It can be intellectually and emotionally challenging when people don’t tell the truth. It can be particularly annoying, or perhaps exciting, to discover that a play contains a so-called “unreliable narrator,” someone charged with telling the story who nevertheless lies, tells less than the truth, or plants information that might lead an audience to one conclusion while another is more truthful.
What if you have a play consisting entirely of unreliable narrators? That’s what Harold Pinter did in his 1957 work, The Birthday Party. The London production was an overwhelming failure with both audiences and most critics, who were plenty annoyed with the unreliable storytelling. Later, though, that unreliability became associated with Pinter’s genius, and opinion of The Birthday Party did a complete reversal.
New Fortune Theatre Company is true to Pinter’s vision in its production of The Birthday Party, and the wised-up audience laughs at the non-sequiturs as each character inhabits a world that is only partially related to the world of every other character. The reason annoyance can turn to laughter, however, is that the acting and direction are so fully realized.
Petey (Marcus Overton) and Meg (Dana Hooley) are the proprietors of a boarding house in an English coastal town. Or, at least Meg keeps saying that she’s running a boarding house. The only boarder is a man named Stanley (Max Macke), and it’s unclear whether Stanley is actually paying rent – he’s unkempt, hardly deigns to get dressed, and while he claims to be a pianist, there’s no sign that he’s pursuing any sort of career. Meg hovers over Stanley, bringing him a morning cup of tea in bed and tolerating his late appearances at breakfast. “Breakfast” also puts on airs, as it consists of two courses – cold corn flakes, and a piece of fried bread.
Can you construct a coherent narrative from The Birthday Party? Maybe, maybe not…
Petey takes in all of this in bemused fashion. He has a job setting out and bringing in deck chairs at the seaside resort, so he gets up early, comes back for breakfast, and then finds things to keep himself busy and out of the house. He keeps telling Meg that everything is fine, when it is questionable how the couple manage to survive.
Meg has met two gentlemen who say that they need a place to stay for a couple of nights, and she’s delighted to tell them that she can provide a room for them. The gentlemen arrive dressed in three-piece suits, despite the fact that they are in a seaside resort. Goldberg (Matthew Henerson) is gregarious, while McCann (Richard Baird) is taciturn and severe. McCann is also obsessed with tearing the local newspaper into strips. Stanley says he doesn’t know these men, but he is clearly afraid of them.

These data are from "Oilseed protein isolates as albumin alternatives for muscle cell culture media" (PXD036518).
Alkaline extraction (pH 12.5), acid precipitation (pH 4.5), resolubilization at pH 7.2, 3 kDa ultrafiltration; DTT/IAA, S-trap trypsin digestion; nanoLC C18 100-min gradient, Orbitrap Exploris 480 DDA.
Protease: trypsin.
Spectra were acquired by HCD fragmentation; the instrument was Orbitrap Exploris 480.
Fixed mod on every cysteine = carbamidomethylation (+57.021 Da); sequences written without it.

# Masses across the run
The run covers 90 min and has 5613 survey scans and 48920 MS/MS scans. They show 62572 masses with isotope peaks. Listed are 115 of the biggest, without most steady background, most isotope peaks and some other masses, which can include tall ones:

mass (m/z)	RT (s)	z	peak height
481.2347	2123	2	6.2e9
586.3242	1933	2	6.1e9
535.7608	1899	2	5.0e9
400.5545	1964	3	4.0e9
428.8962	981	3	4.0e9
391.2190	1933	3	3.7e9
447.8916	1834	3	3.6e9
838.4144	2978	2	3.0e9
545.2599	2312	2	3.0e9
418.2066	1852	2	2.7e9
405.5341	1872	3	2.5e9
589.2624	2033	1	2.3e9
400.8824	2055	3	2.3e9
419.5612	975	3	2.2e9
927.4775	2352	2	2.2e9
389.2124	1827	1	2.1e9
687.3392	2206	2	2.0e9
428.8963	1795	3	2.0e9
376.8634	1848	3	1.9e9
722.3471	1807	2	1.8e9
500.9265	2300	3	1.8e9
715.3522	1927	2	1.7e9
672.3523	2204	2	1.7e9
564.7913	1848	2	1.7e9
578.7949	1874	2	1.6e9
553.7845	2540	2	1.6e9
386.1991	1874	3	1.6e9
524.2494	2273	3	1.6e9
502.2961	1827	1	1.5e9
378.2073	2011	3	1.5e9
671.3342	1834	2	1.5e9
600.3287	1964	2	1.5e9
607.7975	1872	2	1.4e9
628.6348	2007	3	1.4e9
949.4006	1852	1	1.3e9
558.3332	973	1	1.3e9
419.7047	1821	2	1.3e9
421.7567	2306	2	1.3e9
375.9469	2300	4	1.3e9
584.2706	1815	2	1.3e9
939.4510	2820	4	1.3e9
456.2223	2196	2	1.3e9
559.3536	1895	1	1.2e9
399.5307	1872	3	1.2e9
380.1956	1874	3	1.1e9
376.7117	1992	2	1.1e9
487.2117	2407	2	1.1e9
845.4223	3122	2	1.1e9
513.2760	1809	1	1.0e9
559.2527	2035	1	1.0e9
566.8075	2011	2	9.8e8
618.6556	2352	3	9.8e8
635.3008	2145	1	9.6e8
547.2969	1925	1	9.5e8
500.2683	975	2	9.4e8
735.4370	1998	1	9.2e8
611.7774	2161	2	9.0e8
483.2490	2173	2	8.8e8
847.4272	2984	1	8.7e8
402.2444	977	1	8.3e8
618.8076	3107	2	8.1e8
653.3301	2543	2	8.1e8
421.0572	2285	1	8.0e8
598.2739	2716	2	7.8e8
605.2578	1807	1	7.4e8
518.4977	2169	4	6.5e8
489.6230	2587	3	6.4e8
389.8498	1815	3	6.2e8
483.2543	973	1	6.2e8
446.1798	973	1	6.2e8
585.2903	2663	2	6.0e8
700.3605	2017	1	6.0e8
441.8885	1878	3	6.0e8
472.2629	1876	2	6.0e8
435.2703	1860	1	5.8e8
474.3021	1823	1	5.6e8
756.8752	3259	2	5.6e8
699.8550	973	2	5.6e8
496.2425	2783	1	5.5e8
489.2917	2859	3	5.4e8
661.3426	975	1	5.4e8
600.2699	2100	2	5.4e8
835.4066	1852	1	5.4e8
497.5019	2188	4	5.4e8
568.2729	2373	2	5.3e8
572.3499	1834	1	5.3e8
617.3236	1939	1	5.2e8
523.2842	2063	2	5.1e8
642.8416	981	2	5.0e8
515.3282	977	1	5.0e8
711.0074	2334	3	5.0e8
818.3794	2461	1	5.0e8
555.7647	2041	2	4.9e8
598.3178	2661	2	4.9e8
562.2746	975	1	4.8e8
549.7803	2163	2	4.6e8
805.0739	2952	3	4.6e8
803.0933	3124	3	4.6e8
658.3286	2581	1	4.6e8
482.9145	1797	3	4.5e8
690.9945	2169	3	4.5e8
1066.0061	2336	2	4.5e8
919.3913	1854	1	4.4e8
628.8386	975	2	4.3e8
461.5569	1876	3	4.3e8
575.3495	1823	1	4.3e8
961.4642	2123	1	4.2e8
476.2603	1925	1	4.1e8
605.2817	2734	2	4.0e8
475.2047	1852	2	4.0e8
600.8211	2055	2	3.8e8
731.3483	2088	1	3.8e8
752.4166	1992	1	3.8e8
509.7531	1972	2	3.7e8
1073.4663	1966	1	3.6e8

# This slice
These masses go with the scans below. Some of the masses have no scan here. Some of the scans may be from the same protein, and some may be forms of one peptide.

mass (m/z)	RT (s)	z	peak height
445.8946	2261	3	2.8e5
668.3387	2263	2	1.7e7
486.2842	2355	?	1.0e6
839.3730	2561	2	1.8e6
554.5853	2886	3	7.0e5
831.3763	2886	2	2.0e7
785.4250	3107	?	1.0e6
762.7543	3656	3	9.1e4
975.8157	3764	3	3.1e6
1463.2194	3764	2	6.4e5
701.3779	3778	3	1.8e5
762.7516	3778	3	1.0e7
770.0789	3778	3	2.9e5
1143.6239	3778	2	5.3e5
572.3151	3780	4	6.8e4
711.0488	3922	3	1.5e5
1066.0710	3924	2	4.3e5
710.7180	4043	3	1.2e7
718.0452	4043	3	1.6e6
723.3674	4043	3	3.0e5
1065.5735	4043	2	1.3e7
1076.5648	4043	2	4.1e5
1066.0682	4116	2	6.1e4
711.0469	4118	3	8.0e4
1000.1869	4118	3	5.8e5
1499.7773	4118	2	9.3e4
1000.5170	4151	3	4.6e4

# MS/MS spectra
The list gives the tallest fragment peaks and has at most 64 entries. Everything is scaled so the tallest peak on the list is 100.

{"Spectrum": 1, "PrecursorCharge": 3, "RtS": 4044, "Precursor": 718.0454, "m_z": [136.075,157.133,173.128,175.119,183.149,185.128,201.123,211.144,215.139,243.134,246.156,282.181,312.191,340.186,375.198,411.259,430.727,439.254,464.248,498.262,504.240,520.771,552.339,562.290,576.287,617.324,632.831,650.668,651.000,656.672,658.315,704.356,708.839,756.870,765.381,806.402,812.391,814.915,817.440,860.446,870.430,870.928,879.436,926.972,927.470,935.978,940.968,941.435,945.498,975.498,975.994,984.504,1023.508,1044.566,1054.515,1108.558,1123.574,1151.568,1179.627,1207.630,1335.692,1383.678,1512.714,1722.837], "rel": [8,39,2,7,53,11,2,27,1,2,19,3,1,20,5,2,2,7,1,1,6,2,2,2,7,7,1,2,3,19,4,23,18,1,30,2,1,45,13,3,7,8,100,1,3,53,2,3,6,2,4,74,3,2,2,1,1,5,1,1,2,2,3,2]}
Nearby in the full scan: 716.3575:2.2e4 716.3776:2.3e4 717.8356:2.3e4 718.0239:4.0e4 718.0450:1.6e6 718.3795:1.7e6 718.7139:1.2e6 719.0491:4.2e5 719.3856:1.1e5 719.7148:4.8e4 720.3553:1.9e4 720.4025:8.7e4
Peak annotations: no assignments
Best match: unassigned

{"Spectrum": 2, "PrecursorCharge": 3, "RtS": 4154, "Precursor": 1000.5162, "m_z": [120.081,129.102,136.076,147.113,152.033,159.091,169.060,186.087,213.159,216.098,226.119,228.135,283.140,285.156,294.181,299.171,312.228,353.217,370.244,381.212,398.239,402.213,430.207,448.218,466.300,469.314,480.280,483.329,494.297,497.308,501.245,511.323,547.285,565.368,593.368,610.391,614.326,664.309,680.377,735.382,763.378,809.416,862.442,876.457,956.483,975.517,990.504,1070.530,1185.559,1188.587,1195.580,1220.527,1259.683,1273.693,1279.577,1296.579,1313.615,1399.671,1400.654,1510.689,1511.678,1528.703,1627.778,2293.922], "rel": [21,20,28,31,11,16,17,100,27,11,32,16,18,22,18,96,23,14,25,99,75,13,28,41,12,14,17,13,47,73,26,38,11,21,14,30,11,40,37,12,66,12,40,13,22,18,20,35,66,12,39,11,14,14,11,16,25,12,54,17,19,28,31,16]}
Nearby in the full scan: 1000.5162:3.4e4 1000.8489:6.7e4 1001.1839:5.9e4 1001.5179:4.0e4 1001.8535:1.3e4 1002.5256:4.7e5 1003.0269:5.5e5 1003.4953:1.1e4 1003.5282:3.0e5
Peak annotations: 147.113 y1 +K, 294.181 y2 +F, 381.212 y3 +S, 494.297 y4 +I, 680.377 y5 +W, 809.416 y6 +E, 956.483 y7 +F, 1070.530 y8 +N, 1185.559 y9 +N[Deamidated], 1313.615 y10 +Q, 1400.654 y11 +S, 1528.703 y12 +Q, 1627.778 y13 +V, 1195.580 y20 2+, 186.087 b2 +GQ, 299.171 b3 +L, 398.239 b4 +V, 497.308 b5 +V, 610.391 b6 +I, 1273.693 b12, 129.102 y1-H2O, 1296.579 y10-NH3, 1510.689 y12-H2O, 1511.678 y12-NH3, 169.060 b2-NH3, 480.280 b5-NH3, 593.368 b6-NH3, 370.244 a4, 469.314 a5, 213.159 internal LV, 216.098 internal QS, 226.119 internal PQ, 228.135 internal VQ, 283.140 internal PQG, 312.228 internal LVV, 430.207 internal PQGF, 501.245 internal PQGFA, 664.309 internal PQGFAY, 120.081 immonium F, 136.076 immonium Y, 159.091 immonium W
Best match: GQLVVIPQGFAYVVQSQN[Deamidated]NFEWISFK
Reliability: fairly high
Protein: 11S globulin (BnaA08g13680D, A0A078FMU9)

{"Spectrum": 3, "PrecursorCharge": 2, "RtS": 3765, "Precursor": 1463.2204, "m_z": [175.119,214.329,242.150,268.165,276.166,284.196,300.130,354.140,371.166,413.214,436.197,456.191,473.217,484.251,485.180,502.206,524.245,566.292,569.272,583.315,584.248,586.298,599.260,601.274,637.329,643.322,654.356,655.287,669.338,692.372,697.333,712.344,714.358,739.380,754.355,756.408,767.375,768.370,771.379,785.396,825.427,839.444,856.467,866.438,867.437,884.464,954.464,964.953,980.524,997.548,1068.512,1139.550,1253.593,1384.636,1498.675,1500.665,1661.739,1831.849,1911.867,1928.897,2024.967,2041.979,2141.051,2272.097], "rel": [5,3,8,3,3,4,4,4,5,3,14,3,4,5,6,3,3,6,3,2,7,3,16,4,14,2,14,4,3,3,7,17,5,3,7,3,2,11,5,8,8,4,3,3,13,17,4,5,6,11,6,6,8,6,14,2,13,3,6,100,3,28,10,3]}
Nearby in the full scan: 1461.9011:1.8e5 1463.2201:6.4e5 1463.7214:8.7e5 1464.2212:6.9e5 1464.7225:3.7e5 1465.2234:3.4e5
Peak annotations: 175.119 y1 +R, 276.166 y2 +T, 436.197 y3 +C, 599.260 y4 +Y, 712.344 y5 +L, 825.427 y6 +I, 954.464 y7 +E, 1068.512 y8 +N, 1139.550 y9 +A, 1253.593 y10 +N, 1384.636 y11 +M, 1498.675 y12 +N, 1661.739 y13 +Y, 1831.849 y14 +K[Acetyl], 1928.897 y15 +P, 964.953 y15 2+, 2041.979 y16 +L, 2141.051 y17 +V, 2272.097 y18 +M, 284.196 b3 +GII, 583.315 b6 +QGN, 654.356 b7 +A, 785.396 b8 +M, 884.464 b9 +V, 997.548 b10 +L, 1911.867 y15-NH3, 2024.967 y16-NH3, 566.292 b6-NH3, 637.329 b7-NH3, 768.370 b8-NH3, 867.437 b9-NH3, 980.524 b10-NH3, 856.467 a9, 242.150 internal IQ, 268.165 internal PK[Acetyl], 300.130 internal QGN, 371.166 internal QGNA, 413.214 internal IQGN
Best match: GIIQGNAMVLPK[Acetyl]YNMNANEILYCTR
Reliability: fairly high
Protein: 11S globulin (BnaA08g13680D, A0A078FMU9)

Meg announces that she’s throwing a birthday party for Stanley, even though Stanley says more than once that it isn’t his birthday. She invites Goldberg and McCann. Petey declines to attend. A young woman named Lulu (Amanda Schaar) also joins the party, with disastrous results.
Contradictions abound. Meg pretends to be a splendid hostess and the belle of the ball. Petey pretends not to notice much but chooses to ignore much of what he sees. Goldberg and McCann, members of oppressed religious minorities, wield power in a despotic manner. Stanley seems like he’s hiding from someone or something, but he doesn’t try to escape. Lulu insists she’s not a prostitute and seems not to notice that the birthday party is going really badly.
Can you construct a coherent narrative from The Birthday Party? Maybe, maybe not: in order to do so you’d have to make a lot of assumptions, and some, perhaps many, might not be warranted. But, if you buy into the idea that at every turn your attempts to figure it out will be thwarted then you can just relax and laugh at what clearly are the many intentionally humorous lines.
Have the actors figured out the play? Maybe, maybe not, but I’d bet that the entire cast has an excellent idea of their individual characters and they know why they are doing what they are doing, even if it doesn’t always make sense. Why? Because Mr. Baird’s direction and the level of performance by each cast member is so confident (including appropriate accents, which were coached by Jillian Frost).
The technical aspects of the production support the performances, mostly without getting in the way. Marty Burnett is used to designing for a wide but not deep stage at North Coast Rep, and at Moxie’s Rolando theatre he provides a modest home that might be a bit of a fantasy in itself, as it looks a bit too neat and tidy for a couple who may be in dire financial straits. Matt Novotny, Mr. Burnett’s North Coast colleague, knows how to light this design efficiently and effectively. Mr. Baird collaborated with Ms. Schaar on costumes and props and with Justin Lang on sound design, all of which provide ample clues to his vision as director.
New Fortune’s debut production, Shakespeare’s Henry V, popped up last fall and promptly won breathless reviews and two Craig Noel Awards. This smart and striving sophomore production is likely to bring additional honors. Performances continue through August 30.
DOWNLOAD PROGRAM HERE, and be sure to read the director’s essay, plus the poem on the penultimate page.